Feb 23 2016

The future workplace – what will it look like?

FullSizeRender[16]This post is a summary of the key points raised by author Jeanne Meister of Future Workplace in Blessing White’s webinar The Future of Leadership: Preparing for the Future Workplace aired in January this year. You can watch the hour-long webinar and download the slides here.

The themes raised are based on research (cited on the slides) into the evolving workplace and the emerging challenges that brings for Human Resources, Learning and Development and Leadership Teams. Jeanne argues we are in the midst of a revolution with changing workforce demographics and the explosion of free or low cost online content, which means organisations are being forced to consider new strategies for how they acquire, develop and retain the talent they need to deliver their strategic goals.

The Rise of Generation Z in the Workplace

The first area she covers is the rise of Generation Z in the workforce. Over the next 10 years they will increasingly form a larger percentage of the global workforce and together, with the rise of the Millennials to leadership positions these two generations will form an estimated 60% of workers by 2025.

This means a different type of leadership and workplace culture will be required. Jeanne provides examples of how certain companies are already reaching out to develop partnerships with middle school pupils through the use of internships and partnerships with schools and universities. An example she quotes is organisations developing competitions aimed at creating an interest in developing STEM skills.

One of the characteristics of Gen Z is they are hyper connected as they have been brought up with tablets and sophisticated mobiles. They are also known to be entrepreneurial and they differ from other generations as their focus is on developing their personal portfolio. This focus on personal growth means they have high expectations of themselves, their organisation and their career. The global research cited showed many expect to be a manager within five years.

An interesting point she makes is that because this generation spend so much time on technology providing opportunities for face to face mentoring and meet ups will become important. Some organisations are encouraging affinity groups for informal innovation and networking.

In essence, Jeanne believes that acquiring, developing and retaining talent will take a very different shape over the next 10 years.

The Gig Economy Worker.

Next, she covers the predominance of freelance workers in the job market. Many people are now leaving their full time position and retiring early from their corporate career to go freelance. The research cited found the average age of a Gig Economy Worker is 49 years old. The increase in the speed and accessibility of technology has allowed them to do this.

The implication for organisations is that they now have access to a global talent pool and can do more on demand hiring rather than recruiting full time employees. This entrepreneurial approach is a big motivational driver for Millennials and Gen Z and many may not be available as full-time employees.

Jeanne also argues that even full-time employees will be looking for more innovative ways to spend their time at work. Organisations such as BMW have created their own internal innovation centres, sometimes in partnership with universities, to provide these entrepreneurial opportunities and stretch assignments for their internal employees.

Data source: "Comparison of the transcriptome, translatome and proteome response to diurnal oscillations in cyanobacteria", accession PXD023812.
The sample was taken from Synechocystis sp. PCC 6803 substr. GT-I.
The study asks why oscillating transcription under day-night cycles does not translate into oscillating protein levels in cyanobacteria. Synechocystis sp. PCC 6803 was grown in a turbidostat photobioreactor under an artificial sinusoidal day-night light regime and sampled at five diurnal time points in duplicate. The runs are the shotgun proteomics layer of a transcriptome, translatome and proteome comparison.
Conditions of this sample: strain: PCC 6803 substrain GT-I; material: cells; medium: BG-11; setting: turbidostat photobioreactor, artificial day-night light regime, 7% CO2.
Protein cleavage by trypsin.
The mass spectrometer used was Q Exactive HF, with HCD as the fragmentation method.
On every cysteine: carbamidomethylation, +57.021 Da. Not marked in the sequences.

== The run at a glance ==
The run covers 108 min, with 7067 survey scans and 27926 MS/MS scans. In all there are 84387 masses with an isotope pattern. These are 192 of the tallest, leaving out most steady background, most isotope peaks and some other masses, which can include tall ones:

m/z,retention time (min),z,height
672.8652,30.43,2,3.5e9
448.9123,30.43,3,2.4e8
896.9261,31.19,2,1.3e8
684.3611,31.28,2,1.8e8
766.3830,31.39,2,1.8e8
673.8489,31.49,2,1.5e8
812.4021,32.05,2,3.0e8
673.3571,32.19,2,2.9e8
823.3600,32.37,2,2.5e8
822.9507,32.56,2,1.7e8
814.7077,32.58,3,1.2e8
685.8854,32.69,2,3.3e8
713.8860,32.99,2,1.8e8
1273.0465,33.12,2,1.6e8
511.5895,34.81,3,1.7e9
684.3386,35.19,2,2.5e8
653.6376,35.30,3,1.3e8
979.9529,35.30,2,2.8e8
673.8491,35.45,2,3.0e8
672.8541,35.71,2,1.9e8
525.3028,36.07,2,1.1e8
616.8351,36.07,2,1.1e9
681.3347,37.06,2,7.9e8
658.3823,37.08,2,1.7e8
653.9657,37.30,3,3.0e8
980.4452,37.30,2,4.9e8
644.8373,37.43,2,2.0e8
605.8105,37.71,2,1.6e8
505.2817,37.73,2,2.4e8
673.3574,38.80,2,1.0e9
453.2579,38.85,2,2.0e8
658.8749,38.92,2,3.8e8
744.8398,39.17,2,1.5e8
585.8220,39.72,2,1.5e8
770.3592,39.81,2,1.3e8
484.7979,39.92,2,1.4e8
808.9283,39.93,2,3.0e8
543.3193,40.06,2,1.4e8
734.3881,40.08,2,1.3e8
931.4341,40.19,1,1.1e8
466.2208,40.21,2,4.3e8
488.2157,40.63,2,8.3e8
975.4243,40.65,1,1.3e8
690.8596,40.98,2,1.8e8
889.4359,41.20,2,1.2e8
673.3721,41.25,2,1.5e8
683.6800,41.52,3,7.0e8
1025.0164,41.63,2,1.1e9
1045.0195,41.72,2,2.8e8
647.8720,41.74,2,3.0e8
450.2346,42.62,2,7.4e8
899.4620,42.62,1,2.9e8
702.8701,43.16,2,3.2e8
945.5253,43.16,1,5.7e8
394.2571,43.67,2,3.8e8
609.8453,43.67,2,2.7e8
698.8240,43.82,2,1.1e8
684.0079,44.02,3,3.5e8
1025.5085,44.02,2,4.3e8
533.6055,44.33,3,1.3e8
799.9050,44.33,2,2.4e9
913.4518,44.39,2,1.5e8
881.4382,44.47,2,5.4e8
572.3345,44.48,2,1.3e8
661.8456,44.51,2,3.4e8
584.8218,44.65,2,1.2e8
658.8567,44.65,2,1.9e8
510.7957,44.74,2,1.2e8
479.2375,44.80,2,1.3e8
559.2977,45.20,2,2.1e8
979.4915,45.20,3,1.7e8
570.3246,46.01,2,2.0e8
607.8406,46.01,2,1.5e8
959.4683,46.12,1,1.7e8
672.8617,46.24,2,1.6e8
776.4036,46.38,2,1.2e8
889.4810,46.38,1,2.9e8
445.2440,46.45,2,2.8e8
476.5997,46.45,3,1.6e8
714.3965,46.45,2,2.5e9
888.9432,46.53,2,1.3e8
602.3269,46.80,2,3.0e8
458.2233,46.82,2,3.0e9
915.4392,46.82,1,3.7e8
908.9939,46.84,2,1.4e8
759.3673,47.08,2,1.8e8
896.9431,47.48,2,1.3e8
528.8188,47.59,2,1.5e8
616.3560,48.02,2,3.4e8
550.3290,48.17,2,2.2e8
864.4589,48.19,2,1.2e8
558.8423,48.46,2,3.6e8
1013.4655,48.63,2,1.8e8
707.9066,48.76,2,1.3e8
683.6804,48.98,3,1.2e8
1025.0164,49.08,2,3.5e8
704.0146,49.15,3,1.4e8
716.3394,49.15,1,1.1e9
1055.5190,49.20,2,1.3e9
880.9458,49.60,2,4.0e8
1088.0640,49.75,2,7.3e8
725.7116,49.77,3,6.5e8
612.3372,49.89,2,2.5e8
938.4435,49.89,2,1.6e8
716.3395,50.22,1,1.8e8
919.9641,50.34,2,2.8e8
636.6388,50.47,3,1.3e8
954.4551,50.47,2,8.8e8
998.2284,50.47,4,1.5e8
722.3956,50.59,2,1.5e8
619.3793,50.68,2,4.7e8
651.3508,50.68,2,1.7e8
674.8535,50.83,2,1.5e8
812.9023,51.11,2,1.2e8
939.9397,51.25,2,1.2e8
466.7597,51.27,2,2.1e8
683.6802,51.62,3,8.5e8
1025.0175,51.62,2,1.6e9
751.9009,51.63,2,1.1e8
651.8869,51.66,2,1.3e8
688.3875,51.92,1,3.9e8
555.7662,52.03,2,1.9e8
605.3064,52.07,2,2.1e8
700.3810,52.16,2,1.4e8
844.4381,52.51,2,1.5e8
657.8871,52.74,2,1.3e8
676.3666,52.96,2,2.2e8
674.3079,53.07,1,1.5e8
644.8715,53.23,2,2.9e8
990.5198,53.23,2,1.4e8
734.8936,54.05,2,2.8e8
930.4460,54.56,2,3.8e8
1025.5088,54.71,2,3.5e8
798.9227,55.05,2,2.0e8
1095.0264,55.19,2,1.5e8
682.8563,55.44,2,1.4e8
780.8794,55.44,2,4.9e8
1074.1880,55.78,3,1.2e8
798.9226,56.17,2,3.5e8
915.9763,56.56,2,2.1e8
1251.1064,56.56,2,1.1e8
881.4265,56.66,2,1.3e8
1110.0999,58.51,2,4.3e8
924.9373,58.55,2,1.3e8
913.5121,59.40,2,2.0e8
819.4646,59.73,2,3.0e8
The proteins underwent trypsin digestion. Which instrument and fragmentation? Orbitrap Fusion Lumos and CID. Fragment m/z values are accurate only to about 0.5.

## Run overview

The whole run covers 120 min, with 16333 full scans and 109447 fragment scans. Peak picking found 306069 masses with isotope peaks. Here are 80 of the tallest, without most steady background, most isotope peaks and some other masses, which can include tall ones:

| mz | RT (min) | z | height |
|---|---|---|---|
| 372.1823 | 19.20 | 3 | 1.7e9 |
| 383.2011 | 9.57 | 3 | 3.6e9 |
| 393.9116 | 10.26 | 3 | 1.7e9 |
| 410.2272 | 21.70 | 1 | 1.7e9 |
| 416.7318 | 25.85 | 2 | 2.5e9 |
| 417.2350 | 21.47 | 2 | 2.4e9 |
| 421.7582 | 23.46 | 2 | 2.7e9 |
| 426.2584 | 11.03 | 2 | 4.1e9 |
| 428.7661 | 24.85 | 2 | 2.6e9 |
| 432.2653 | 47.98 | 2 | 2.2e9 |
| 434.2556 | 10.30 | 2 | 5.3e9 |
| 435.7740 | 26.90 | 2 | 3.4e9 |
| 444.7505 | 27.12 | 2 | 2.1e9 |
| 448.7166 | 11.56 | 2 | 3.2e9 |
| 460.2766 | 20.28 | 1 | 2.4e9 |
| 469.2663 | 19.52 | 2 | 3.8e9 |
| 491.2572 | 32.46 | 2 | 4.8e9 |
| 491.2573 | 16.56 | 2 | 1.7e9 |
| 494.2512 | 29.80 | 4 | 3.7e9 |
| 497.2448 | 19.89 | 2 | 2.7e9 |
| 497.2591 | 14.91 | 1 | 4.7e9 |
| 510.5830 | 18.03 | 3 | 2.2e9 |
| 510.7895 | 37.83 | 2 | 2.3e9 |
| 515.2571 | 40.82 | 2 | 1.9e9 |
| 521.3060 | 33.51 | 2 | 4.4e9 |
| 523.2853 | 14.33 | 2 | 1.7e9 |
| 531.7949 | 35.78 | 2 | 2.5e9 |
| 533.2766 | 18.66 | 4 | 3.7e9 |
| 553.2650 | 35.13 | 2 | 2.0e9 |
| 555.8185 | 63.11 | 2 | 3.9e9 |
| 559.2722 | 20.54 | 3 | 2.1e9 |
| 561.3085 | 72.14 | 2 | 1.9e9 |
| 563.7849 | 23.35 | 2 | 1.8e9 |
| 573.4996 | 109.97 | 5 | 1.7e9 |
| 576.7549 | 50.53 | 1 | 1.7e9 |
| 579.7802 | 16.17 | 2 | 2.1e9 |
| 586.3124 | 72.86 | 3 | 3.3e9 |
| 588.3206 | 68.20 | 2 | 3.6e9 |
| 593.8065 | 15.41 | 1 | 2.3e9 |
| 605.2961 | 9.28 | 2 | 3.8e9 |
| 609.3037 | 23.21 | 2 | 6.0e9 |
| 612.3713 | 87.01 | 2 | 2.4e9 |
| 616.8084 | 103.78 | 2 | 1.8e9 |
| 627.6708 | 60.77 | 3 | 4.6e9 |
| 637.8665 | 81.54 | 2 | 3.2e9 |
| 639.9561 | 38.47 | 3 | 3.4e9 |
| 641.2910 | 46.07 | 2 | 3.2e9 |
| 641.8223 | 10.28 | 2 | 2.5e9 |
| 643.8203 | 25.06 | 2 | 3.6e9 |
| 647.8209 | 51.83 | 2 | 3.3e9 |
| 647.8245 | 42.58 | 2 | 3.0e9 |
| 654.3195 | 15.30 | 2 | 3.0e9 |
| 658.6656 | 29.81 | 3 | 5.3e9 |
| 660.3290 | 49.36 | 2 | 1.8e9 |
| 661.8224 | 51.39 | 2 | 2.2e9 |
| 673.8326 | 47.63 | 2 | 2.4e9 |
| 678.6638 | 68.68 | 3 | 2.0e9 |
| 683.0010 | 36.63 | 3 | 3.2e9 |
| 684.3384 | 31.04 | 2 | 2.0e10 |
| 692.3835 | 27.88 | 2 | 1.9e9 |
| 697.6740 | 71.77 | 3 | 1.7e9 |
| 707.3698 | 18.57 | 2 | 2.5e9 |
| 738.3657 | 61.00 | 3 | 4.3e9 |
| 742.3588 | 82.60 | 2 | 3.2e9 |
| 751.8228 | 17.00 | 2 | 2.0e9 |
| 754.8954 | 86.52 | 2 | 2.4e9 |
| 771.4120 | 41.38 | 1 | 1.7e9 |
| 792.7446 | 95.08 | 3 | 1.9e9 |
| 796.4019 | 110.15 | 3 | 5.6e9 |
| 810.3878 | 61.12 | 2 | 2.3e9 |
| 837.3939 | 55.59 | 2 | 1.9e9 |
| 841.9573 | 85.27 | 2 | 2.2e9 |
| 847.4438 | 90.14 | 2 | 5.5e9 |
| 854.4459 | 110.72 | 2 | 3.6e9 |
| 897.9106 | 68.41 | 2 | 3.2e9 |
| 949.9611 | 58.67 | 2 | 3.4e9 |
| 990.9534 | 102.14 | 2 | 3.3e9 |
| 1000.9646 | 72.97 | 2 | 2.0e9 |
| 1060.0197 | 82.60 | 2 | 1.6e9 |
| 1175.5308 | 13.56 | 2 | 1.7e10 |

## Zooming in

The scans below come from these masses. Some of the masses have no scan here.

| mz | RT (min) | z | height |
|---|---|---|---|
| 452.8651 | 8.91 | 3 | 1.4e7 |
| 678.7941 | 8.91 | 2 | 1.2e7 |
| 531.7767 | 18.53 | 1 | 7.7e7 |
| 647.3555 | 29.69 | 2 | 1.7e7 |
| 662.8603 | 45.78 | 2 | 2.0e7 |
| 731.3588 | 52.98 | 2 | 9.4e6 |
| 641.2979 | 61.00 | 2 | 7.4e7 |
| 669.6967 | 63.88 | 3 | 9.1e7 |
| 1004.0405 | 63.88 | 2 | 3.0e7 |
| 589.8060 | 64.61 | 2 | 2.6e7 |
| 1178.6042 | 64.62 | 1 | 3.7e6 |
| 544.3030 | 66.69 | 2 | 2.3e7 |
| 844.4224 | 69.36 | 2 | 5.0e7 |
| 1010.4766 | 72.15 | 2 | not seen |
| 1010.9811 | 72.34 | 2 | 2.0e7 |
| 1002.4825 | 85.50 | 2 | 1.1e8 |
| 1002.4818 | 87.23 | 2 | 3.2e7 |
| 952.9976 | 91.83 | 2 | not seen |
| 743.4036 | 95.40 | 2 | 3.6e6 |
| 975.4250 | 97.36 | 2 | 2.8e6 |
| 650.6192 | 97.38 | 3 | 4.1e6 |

Another growing trend is ‘career mobility try outs’. This is where an individual keeps their current role but is given time (eg 5 hours a week) to try out something else within the company. This gives them a taste before they decide whether or not to make a move and in addition, expands the depth and breadth of their skill set.

Growth of Workplace MOOCs

There has been an explosion in the number of Massive Open Online Couses (MOOCs) now available either for free or very low cost. In 2015 there were 500 universities and 35 million students involved or enrolled in MOOCS. Jeanne suggests that learning and development professionals should be asking themselves “What is our MOOC strategy?” “How do we curate all of these open, online assets and align them with our current learning and development offerings?”

For example, she wonders how many companies know how many of their employees have taken MOOCs under their own steam? She believes this data something organisations need to recognise and capture on their employees’ profiles. Some people propose that MOOCs are just another form of elearning but Jeanne disagrees; she states that the new blended approach of videos, group discussion, badges, peer reviews and potential meet up opportunities go far beyond traditional elearning technology in its current format.

There are possible barriers such as concerns about data security but organisations such as McKinsey, Comcast, Microsoft AT&T and LinkedIn are already delivering workplace MOOCs to their employees and this webinar covers some of their case studies.

In conclusion, the theme of this webinar is that things are changing and HR, L&D and leadership teams need to take note and think about new ways to connect with their younger employees. Creating innovation centres, hiring freelancers and curating organisational-specific MOOCs are some of the ideas discussed.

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